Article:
- Notice that there is shading on some of the basket wires; they’re darker at the bottom than on top. Big Trick Time: Because the wires are only a few pixels wide, the finished exported image won’t show any trickery if you simply duplicate the wire you just drew, put it behind the original, nudge it down by 1 pixel, and recolor it the darker color of the photograph wire. This trick works because when you export the finished piece to bitmap file format, Xara Xtreme’s anti-aliasing feature goes to work—one pixel (plus a fraction) in height will resolve
in the finished bitmap as a smooth, continuous part of the photograph. Press ctrl-shift-o; on the General tab, set the “Nudge size” to 1pix and then click OK to close the box.
- With the wire selected, press ctrl-k to duplicate it. Press ctrl-shift-b to put the duplicate one level back in the stack of shapes on this layer. Press the down arrow key to nudge down 1 pixel.
- Drag the Color Picker from the Color Editor to on top of the darker wire color.
- That’s it for the technique. Repeat these steps to create the other replacements for the basket wires.
One or two of the wires cannot be reproduced this way because they arc toward the table lamp and change color from left to right. Not a problem: You can create the wire curve with the Shape Editor, go to Arrange | Convert Line To Shape to convert the line to an editable shape, and then apply a Linear Fill type to the shape. Open the Color Editor to control the colors on the gradient line by clicking on the top drop-down list in the Color Editor. Choose the Local Start color or Local End color from the options, and then use the Color Picker to sample the appropriate colors for each. The Local Line color in this situation should be set to None to avoid an outline around the new shape.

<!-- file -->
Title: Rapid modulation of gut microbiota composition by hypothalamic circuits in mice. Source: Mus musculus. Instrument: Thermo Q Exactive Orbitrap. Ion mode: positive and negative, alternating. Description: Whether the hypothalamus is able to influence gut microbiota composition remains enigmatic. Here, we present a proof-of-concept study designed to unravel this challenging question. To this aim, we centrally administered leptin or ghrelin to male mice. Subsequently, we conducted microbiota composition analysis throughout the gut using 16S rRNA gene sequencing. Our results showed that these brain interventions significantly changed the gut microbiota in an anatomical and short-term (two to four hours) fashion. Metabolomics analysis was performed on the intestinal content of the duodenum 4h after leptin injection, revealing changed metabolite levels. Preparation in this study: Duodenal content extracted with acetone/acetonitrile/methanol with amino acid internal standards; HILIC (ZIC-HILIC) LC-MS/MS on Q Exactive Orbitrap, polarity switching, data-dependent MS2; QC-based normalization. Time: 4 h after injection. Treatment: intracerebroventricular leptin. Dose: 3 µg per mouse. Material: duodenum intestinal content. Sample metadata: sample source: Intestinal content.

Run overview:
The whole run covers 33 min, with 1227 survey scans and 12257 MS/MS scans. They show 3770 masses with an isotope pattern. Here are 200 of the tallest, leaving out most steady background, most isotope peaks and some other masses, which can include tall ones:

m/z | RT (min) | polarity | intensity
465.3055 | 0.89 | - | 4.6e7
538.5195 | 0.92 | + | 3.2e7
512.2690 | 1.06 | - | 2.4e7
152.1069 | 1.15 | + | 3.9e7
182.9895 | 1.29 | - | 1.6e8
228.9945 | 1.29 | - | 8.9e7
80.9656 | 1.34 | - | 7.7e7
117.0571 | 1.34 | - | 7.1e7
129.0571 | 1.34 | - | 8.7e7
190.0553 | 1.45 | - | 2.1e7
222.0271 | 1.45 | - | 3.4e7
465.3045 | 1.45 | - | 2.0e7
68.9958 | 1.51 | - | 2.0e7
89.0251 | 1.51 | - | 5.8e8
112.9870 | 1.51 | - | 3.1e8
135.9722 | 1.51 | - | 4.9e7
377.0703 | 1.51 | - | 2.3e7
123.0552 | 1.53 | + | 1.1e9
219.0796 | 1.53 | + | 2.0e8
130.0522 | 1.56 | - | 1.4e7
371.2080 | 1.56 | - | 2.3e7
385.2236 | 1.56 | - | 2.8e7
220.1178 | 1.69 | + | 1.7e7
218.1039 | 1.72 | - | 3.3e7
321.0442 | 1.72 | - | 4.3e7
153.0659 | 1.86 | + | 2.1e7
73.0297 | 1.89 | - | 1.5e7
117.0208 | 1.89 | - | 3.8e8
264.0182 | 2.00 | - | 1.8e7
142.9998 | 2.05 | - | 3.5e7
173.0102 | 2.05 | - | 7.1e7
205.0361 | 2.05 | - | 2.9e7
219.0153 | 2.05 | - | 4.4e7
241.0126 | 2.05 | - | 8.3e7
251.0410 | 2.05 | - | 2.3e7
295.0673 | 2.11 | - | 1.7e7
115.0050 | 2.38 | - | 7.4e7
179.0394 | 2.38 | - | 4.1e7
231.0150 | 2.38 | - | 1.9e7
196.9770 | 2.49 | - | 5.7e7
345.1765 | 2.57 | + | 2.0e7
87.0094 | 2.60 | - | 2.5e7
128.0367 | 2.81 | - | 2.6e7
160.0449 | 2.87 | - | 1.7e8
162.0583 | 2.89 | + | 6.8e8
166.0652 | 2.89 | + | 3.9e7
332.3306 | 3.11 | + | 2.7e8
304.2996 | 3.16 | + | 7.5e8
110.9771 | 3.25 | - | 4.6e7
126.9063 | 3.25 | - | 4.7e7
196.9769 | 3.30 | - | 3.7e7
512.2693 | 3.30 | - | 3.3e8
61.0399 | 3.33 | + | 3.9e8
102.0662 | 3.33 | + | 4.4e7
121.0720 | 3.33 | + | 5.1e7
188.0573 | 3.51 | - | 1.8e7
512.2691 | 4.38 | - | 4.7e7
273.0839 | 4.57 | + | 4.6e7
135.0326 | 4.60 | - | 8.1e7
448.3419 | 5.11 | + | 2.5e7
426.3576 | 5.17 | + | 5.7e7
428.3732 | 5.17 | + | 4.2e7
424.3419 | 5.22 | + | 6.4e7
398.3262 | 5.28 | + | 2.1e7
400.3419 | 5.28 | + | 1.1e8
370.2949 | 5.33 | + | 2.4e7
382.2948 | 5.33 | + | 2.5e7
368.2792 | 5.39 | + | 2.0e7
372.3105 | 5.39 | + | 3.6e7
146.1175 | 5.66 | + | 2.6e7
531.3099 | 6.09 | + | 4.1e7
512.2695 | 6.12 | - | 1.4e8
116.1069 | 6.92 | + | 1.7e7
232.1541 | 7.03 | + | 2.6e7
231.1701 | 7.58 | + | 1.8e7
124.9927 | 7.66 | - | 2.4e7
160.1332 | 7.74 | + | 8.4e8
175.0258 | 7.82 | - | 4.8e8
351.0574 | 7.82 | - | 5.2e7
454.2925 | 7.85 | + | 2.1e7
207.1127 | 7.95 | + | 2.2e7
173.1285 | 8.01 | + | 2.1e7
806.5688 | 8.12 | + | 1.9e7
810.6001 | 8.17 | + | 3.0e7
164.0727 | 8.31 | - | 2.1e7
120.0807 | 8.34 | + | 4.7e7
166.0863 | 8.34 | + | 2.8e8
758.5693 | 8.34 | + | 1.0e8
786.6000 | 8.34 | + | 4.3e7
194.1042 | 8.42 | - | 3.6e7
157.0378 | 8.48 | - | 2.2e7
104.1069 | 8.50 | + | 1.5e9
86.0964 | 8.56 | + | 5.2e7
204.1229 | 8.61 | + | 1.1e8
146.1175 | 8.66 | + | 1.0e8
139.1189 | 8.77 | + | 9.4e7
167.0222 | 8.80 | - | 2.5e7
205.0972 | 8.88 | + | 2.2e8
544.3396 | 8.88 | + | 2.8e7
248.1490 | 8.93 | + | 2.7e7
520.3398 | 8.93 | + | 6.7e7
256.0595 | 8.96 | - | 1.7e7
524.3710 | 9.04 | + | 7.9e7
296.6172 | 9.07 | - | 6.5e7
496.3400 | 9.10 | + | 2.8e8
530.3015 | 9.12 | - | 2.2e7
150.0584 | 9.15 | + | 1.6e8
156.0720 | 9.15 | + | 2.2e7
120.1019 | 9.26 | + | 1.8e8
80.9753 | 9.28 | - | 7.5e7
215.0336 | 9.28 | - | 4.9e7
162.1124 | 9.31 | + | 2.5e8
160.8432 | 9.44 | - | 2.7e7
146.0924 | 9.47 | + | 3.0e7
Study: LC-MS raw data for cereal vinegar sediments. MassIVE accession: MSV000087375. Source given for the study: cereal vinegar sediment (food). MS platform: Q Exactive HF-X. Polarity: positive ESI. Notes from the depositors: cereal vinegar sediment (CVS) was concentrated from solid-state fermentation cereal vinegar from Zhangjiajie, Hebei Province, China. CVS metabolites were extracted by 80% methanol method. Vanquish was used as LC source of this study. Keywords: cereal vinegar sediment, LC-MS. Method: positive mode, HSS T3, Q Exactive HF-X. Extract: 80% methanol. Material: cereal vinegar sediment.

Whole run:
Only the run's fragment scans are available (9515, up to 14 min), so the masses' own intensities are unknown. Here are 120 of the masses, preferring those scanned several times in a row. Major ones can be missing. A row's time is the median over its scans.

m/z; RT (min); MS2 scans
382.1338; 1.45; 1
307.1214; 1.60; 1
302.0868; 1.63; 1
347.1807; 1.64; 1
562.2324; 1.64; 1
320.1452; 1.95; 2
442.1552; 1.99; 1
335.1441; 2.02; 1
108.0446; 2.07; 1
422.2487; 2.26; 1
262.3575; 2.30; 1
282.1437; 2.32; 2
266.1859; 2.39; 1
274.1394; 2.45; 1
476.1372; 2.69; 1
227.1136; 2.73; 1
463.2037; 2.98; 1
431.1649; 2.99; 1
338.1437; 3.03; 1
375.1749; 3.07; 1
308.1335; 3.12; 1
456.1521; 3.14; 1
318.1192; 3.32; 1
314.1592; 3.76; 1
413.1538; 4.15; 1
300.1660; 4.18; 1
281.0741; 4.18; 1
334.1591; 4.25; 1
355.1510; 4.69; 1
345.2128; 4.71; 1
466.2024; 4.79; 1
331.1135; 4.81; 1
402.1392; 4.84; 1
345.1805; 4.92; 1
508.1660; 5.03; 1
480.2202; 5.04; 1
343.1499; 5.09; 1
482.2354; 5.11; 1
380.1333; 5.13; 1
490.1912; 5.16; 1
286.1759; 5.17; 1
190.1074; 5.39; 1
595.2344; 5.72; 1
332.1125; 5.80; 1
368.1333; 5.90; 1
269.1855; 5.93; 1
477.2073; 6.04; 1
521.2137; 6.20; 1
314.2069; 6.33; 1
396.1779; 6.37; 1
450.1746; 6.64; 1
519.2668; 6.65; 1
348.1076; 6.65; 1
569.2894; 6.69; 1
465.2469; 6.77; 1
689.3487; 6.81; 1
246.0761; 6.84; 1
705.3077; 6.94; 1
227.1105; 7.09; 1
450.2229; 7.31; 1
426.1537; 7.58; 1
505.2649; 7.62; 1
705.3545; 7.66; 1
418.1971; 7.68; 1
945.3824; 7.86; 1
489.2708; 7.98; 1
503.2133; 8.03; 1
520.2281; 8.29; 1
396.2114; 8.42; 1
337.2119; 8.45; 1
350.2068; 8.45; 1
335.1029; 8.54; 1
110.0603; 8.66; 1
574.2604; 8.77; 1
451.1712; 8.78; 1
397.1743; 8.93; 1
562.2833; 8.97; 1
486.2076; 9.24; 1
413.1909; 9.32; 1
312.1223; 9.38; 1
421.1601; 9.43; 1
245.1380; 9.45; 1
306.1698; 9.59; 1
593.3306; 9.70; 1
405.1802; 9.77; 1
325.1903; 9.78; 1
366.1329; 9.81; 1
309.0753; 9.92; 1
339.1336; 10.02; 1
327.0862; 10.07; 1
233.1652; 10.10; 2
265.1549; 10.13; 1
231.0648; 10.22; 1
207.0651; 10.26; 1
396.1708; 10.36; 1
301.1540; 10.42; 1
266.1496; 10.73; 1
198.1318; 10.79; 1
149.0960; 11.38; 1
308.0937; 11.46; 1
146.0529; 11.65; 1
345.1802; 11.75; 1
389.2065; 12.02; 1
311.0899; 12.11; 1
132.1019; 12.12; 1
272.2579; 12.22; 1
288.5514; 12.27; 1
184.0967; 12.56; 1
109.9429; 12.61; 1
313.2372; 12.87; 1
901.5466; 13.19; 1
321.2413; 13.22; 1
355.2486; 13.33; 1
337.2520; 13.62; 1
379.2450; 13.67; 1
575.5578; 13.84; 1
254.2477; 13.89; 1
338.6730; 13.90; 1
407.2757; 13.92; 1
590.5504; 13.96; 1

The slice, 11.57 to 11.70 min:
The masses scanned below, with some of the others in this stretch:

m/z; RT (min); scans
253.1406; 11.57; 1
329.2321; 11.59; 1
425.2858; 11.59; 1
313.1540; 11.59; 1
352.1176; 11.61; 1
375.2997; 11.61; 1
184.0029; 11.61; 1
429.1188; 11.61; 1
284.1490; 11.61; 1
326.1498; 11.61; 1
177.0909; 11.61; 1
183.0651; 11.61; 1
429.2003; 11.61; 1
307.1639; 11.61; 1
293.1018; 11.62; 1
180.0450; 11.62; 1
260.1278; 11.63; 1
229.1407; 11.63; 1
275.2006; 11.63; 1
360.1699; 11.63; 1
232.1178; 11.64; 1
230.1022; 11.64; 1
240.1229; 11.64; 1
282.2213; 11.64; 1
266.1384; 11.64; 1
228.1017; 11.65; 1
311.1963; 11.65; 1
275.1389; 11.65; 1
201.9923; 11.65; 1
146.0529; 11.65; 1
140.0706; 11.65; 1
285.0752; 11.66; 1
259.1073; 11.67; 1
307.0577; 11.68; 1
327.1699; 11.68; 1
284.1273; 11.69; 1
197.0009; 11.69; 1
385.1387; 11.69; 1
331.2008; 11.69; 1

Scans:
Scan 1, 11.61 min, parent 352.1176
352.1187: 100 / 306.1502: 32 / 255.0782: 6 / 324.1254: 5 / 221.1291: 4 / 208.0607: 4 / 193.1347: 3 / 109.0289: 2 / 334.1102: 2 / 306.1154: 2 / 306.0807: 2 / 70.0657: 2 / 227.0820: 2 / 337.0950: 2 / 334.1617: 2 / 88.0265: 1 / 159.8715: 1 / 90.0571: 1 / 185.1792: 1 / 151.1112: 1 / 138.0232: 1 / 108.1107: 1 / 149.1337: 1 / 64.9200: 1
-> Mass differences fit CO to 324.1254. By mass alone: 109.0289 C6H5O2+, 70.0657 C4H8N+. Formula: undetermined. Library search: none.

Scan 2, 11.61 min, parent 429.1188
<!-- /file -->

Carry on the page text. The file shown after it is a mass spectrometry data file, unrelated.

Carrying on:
Convert lines to shapes; then add gradient fill
Line width = 1.3 pixels
Darker line beneath
Figure 2 shows both the reconstituted oranges and, at left, the shapes used to fill in the hidden areas. Notice the transparency gradients.
Filling In the Photographic Gaps
A few minor yet noticeable areas still need to be restored. The oranges are casting a soft, slightly noisy (diffuse, as when light scatters on a rough surface) shading on the countertop, and the wooden cutting board is missing an edge. Let’s knock these areas off with some more fractal fills, an almost universal fix for photographs. Your success depends only on how you structure the fractal.
- Create a shape over the pill bottle, between the bottom of the orange basket and the white cutting board.
- With the shape selected, choose the Fill Tool, and then set the type to Fractal Plasma. Set the center and outer colors to match the neighboring photo areas, exactly as you did when retouching the oranges.
- Drag one of the outer fill control handles away from the center of the shape until the grain look of the fill matches the grain you see in the photo. Then drag up or down to rotate the fill until it looks compatible with the shading on the countertop. Press ctrl-c to copy the shape. You won’t paste the shape but instead will paste its properties in a moment.
- Above this shape is the only remaining piece of the bottle cap. It’s a shade lighter than the piece you just created. First, create the shape piece for the lighter fractal fill.
- With the shape selected, press ctrl-shift-a to paste the properties of the shape you copied to the Clipboard in step 3. With the Color Editor,
Apply linear transparency for blending
Figure 2 Use gradients to keep
colors in motion in your retouching, exactly as you see them in photography.
click the fill handles one at a time, and lighten the overall color of the shape. Because you pasted the previous shape’s properties, the grain looks the same, and the colors are very similar, so editing the colors will only take a moment or two. Add Linear Transparency to help blend the two shapes as you did in the previous exercise for the cutting board.